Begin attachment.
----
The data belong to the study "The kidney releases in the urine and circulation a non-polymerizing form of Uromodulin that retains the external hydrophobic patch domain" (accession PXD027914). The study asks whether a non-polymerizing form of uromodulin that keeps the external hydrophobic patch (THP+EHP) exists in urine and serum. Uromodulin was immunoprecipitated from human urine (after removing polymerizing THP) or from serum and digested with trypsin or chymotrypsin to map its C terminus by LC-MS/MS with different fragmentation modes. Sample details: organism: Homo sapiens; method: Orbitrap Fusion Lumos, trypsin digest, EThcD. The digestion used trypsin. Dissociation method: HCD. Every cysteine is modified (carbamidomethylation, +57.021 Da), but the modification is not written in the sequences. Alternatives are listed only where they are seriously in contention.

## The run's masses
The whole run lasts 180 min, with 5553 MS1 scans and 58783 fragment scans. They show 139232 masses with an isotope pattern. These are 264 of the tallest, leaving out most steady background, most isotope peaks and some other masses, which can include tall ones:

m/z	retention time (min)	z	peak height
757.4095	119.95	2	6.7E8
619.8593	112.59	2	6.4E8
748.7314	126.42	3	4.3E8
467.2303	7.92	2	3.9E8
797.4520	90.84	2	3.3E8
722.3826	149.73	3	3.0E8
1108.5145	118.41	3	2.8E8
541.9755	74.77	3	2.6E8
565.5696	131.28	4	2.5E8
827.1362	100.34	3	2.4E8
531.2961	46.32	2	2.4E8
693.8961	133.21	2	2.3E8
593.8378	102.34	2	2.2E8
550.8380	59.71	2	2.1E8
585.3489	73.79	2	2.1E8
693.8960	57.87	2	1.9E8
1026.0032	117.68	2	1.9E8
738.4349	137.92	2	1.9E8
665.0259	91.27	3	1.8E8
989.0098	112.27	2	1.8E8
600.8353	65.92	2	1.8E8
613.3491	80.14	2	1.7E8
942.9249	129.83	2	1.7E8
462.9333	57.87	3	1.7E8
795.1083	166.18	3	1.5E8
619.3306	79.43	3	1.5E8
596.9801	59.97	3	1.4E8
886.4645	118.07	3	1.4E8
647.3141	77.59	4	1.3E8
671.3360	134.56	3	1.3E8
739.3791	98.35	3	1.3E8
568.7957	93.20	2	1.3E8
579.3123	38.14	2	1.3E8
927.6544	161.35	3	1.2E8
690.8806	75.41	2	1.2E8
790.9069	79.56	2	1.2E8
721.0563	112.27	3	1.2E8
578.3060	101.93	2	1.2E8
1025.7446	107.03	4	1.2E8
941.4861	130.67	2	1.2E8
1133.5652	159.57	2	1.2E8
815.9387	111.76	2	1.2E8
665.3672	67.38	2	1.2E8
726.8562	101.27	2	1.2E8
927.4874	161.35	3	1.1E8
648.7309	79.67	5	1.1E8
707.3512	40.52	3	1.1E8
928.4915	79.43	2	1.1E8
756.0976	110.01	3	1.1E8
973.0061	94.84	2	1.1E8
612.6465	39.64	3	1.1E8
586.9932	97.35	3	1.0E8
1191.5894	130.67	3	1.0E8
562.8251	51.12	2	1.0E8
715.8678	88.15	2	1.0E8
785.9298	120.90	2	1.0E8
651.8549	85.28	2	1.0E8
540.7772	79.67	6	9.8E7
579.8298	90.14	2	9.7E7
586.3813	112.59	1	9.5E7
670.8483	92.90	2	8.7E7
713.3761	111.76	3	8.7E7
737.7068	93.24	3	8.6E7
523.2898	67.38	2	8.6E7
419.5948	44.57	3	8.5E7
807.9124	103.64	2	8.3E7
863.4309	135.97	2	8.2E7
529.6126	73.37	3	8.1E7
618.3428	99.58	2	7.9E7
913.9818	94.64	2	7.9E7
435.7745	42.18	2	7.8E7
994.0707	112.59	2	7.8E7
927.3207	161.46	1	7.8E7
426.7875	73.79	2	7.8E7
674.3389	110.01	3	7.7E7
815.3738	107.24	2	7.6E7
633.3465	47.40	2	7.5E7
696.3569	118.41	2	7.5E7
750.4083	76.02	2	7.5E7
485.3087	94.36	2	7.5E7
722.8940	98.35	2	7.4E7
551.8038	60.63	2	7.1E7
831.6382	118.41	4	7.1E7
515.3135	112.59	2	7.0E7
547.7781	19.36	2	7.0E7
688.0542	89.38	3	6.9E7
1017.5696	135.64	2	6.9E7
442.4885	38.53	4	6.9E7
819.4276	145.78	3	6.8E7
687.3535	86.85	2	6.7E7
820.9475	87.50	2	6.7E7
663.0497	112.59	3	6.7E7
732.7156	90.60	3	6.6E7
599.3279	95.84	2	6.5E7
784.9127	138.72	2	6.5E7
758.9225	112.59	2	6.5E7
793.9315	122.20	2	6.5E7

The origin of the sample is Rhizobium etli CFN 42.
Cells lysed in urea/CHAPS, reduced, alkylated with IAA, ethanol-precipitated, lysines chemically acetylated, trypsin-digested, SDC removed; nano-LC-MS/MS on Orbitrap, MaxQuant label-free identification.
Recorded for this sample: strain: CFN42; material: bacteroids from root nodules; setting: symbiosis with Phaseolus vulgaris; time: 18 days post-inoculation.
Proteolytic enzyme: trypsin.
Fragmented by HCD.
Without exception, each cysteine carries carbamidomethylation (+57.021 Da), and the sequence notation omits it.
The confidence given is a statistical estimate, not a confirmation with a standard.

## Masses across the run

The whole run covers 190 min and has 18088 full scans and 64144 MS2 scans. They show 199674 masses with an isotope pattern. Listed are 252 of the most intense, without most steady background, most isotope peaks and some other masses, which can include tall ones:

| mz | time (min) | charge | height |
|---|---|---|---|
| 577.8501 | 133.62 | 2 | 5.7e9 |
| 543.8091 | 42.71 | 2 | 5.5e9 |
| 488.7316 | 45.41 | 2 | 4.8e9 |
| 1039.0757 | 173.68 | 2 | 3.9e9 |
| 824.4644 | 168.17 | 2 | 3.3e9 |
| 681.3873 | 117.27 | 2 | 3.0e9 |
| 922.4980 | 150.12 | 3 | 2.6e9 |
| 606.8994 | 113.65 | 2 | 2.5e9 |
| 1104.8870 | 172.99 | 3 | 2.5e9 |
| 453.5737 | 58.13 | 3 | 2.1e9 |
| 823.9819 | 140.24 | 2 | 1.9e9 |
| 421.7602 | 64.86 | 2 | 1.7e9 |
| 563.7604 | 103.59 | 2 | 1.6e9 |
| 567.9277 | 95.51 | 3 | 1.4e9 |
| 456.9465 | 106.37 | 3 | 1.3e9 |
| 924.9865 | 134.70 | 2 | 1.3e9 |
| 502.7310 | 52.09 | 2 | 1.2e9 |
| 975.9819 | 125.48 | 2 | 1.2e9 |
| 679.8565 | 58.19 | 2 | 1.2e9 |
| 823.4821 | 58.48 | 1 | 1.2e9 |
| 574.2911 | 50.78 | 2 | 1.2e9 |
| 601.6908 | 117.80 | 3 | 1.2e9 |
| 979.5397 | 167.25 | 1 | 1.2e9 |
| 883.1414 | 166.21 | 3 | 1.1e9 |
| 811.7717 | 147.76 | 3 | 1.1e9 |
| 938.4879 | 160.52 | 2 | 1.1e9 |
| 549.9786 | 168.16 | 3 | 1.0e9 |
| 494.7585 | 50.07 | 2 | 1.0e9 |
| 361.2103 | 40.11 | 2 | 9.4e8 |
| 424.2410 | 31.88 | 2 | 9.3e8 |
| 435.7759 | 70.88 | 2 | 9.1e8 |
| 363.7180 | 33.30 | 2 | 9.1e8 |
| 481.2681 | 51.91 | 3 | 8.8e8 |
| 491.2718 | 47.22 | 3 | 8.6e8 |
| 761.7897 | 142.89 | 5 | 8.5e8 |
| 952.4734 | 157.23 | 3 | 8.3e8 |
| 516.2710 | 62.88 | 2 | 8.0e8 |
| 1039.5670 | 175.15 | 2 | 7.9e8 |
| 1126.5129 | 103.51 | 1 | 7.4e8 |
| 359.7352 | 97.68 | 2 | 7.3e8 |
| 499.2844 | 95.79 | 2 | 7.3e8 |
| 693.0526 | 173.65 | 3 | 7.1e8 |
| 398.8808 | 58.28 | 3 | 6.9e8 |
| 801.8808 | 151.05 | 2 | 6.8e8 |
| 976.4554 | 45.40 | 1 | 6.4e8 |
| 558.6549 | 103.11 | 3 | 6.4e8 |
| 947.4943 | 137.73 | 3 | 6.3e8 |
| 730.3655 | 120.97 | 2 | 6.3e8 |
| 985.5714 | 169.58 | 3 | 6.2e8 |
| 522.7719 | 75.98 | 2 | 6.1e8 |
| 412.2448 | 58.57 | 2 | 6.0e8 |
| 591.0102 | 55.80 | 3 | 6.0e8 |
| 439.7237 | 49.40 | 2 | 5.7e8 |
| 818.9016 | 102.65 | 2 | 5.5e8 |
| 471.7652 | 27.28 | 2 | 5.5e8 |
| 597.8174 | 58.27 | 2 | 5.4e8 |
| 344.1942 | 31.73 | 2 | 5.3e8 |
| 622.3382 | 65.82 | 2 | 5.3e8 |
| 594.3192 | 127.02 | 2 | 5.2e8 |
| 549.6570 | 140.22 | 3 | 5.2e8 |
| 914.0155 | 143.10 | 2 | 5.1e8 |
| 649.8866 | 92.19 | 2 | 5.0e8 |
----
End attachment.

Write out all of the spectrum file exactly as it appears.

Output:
The data belong to the study "The kidney releases in the urine and circulation a non-polymerizing form of Uromodulin that retains the external hydrophobic patch domain" (accession PXD027914). The study asks whether a non-polymerizing form of uromodulin that keeps the external hydrophobic patch (THP+EHP) exists in urine and serum. Uromodulin was immunoprecipitated from human urine (after removing polymerizing THP) or from serum and digested with trypsin or chymotrypsin to map its C terminus by LC-MS/MS with different fragmentation modes. Sample details: organism: Homo sapiens; method: Orbitrap Fusion Lumos, trypsin digest, EThcD. The digestion used trypsin. Dissociation method: HCD. Every cysteine is modified (carbamidomethylation, +57.021 Da), but the modification is not written in the sequences. Alternatives are listed only where they are seriously in contention.

## The run's masses
The whole run lasts 180 min, with 5553 MS1 scans and 58783 fragment scans. They show 139232 masses with an isotope pattern. These are 264 of the tallest, leaving out most steady background, most isotope peaks and some other masses, which can include tall ones:

m/z	retention time (min)	z	peak height
757.4095	119.95	2	6.7E8
619.8593	112.59	2	6.4E8
748.7314	126.42	3	4.3E8
467.2303	7.92	2	3.9E8
797.4520	90.84	2	3.3E8
722.3826	149.73	3	3.0E8
1108.5145	118.41	3	2.8E8
541.9755	74.77	3	2.6E8
565.5696	131.28	4	2.5E8
827.1362	100.34	3	2.4E8
531.2961	46.32	2	2.4E8
693.8961	133.21	2	2.3E8
593.8378	102.34	2	2.2E8
550.8380	59.71	2	2.1E8
585.3489	73.79	2	2.1E8
693.8960	57.87	2	1.9E8
1026.0032	117.68	2	1.9E8
738.4349	137.92	2	1.9E8
665.0259	91.27	3	1.8E8
989.0098	112.27	2	1.8E8
600.8353	65.92	2	1.8E8
613.3491	80.14	2	1.7E8
942.9249	129.83	2	1.7E8
462.9333	57.87	3	1.7E8
795.1083	166.18	3	1.5E8
619.3306	79.43	3	1.5E8
596.9801	59.97	3	1.4E8
886.4645	118.07	3	1.4E8
647.3141	77.59	4	1.3E8
671.3360	134.56	3	1.3E8
739.3791	98.35	3	1.3E8
568.7957	93.20	2	1.3E8
579.3123	38.14	2	1.3E8
927.6544	161.35	3	1.2E8
690.8806	75.41	2	1.2E8
790.9069	79.56	2	1.2E8
721.0563	112.27	3	1.2E8
578.3060	101.93	2	1.2E8
1025.7446	107.03	4	1.2E8
941.4861	130.67	2	1.2E8
1133.5652	159.57	2	1.2E8
815.9387	111.76	2	1.2E8
665.3672	67.38	2	1.2E8
726.8562	101.27	2	1.2E8
927.4874	161.35	3	1.1E8
648.7309	79.67	5	1.1E8
707.3512	40.52	3	1.1E8
928.4915	79.43	2	1.1E8
756.0976	110.01	3	1.1E8
973.0061	94.84	2	1.1E8
612.6465	39.64	3	1.1E8
586.9932	97.35	3	1.0E8
1191.5894	130.67	3	1.0E8
562.8251	51.12	2	1.0E8
715.8678	88.15	2	1.0E8
785.9298	120.90	2	1.0E8
651.8549	85.28	2	1.0E8
540.7772	79.67	6	9.8E7
579.8298	90.14	2	9.7E7
586.3813	112.59	1	9.5E7
670.8483	92.90	2	8.7E7
713.3761	111.76	3	8.7E7
737.7068	93.24	3	8.6E7
523.2898	67.38	2	8.6E7
419.5948	44.57	3	8.5E7
807.9124	103.64	2	8.3E7
863.4309	135.97	2	8.2E7
529.6126	73.37	3	8.1E7
618.3428	99.58	2	7.9E7
913.9818	94.64	2	7.9E7
435.7745	42.18	2	7.8E7
994.0707	112.59	2	7.8E7
927.3207	161.46	1	7.8E7
426.7875	73.79	2	7.8E7
674.3389	110.01	3	7.7E7
815.3738	107.24	2	7.6E7
633.3465	47.40	2	7.5E7
696.3569	118.41	2	7.5E7
750.4083	76.02	2	7.5E7
485.3087	94.36	2	7.5E7
722.8940	98.35	2	7.4E7
551.8038	60.63	2	7.1E7
831.6382	118.41	4	7.1E7
515.3135	112.59	2	7.0E7
547.7781	19.36	2	7.0E7
688.0542	89.38	3	6.9E7
1017.5696	135.64	2	6.9E7
442.4885	38.53	4	6.9E7
819.4276	145.78	3	6.8E7
687.3535	86.85	2	6.7E7
820.9475	87.50	2	6.7E7
663.0497	112.59	3	6.7E7
732.7156	90.60	3	6.6E7
599.3279	95.84	2	6.5E7
784.9127	138.72	2	6.5E7
758.9225	112.59	2	6.5E7
793.9315	122.20	2	6.5E7

The origin of the sample is Rhizobium etli CFN 42.
Cells lysed in urea/CHAPS, reduced, alkylated with IAA, ethanol-precipitated, lysines chemically acetylated, trypsin-digested, SDC removed; nano-LC-MS/MS on Orbitrap, MaxQuant label-free identification.
Recorded for this sample: strain: CFN42; material: bacteroids from root nodules; setting: symbiosis with Phaseolus vulgaris; time: 18 days post-inoculation.
Proteolytic enzyme: trypsin.
Fragmented by HCD.
Without exception, each cysteine carries carbamidomethylation (+57.021 Da), and the sequence notation omits it.
The confidence given is a statistical estimate, not a confirmation with a standard.

## Masses across the run

The whole run covers 190 min and has 18088 full scans and 64144 MS2 scans. They show 199674 masses with an isotope pattern. Listed are 252 of the most intense, without most steady background, most isotope peaks and some other masses, which can include tall ones:

| mz | time (min) | charge | height |
|---|---|---|---|
| 577.8501 | 133.62 | 2 | 5.7e9 |
| 543.8091 | 42.71 | 2 | 5.5e9 |
| 488.7316 | 45.41 | 2 | 4.8e9 |
| 1039.0757 | 173.68 | 2 | 3.9e9 |
| 824.4644 | 168.17 | 2 | 3.3e9 |
| 681.3873 | 117.27 | 2 | 3.0e9 |
| 922.4980 | 150.12 | 3 | 2.6e9 |
| 606.8994 | 113.65 | 2 | 2.5e9 |
| 1104.8870 | 172.99 | 3 | 2.5e9 |
| 453.5737 | 58.13 | 3 | 2.1e9 |
| 823.9819 | 140.24 | 2 | 1.9e9 |
| 421.7602 | 64.86 | 2 | 1.7e9 |
| 563.7604 | 103.59 | 2 | 1.6e9 |
| 567.9277 | 95.51 | 3 | 1.4e9 |
| 456.9465 | 106.37 | 3 | 1.3e9 |
| 924.9865 | 134.70 | 2 | 1.3e9 |
| 502.7310 | 52.09 | 2 | 1.2e9 |
| 975.9819 | 125.48 | 2 | 1.2e9 |
| 679.8565 | 58.19 | 2 | 1.2e9 |
| 823.4821 | 58.48 | 1 | 1.2e9 |
| 574.2911 | 50.78 | 2 | 1.2e9 |
| 601.6908 | 117.80 | 3 | 1.2e9 |
| 979.5397 | 167.25 | 1 | 1.2e9 |
| 883.1414 | 166.21 | 3 | 1.1e9 |
| 811.7717 | 147.76 | 3 | 1.1e9 |
| 938.4879 | 160.52 | 2 | 1.1e9 |
| 549.9786 | 168.16 | 3 | 1.0e9 |
| 494.7585 | 50.07 | 2 | 1.0e9 |
| 361.2103 | 40.11 | 2 | 9.4e8 |
| 424.2410 | 31.88 | 2 | 9.3e8 |
| 435.7759 | 70.88 | 2 | 9.1e8 |
| 363.7180 | 33.30 | 2 | 9.1e8 |
| 481.2681 | 51.91 | 3 | 8.8e8 |
| 491.2718 | 47.22 | 3 | 8.6e8 |
| 761.7897 | 142.89 | 5 | 8.5e8 |
| 952.4734 | 157.23 | 3 | 8.3e8 |
| 516.2710 | 62.88 | 2 | 8.0e8 |
| 1039.5670 | 175.15 | 2 | 7.9e8 |
| 1126.5129 | 103.51 | 1 | 7.4e8 |
| 359.7352 | 97.68 | 2 | 7.3e8 |
| 499.2844 | 95.79 | 2 | 7.3e8 |
| 693.0526 | 173.65 | 3 | 7.1e8 |
| 398.8808 | 58.28 | 3 | 6.9e8 |
| 801.8808 | 151.05 | 2 | 6.8e8 |
| 976.4554 | 45.40 | 1 | 6.4e8 |
| 558.6549 | 103.11 | 3 | 6.4e8 |
| 947.4943 | 137.73 | 3 | 6.3e8 |
| 730.3655 | 120.97 | 2 | 6.3e8 |
| 985.5714 | 169.58 | 3 | 6.2e8 |
| 522.7719 | 75.98 | 2 | 6.1e8 |
| 412.2448 | 58.57 | 2 | 6.0e8 |
| 591.0102 | 55.80 | 3 | 6.0e8 |
| 439.7237 | 49.40 | 2 | 5.7e8 |
| 818.9016 | 102.65 | 2 | 5.5e8 |
| 471.7652 | 27.28 | 2 | 5.5e8 |
| 597.8174 | 58.27 | 2 | 5.4e8 |
| 344.1942 | 31.73 | 2 | 5.3e8 |
| 622.3382 | 65.82 | 2 | 5.3e8 |
| 594.3192 | 127.02 | 2 | 5.2e8 |
| 549.6570 | 140.22 | 3 | 5.2e8 |
| 914.0155 | 143.10 | 2 | 5.1e8 |
| 649.8866 | 92.19 | 2 | 5.0e8 |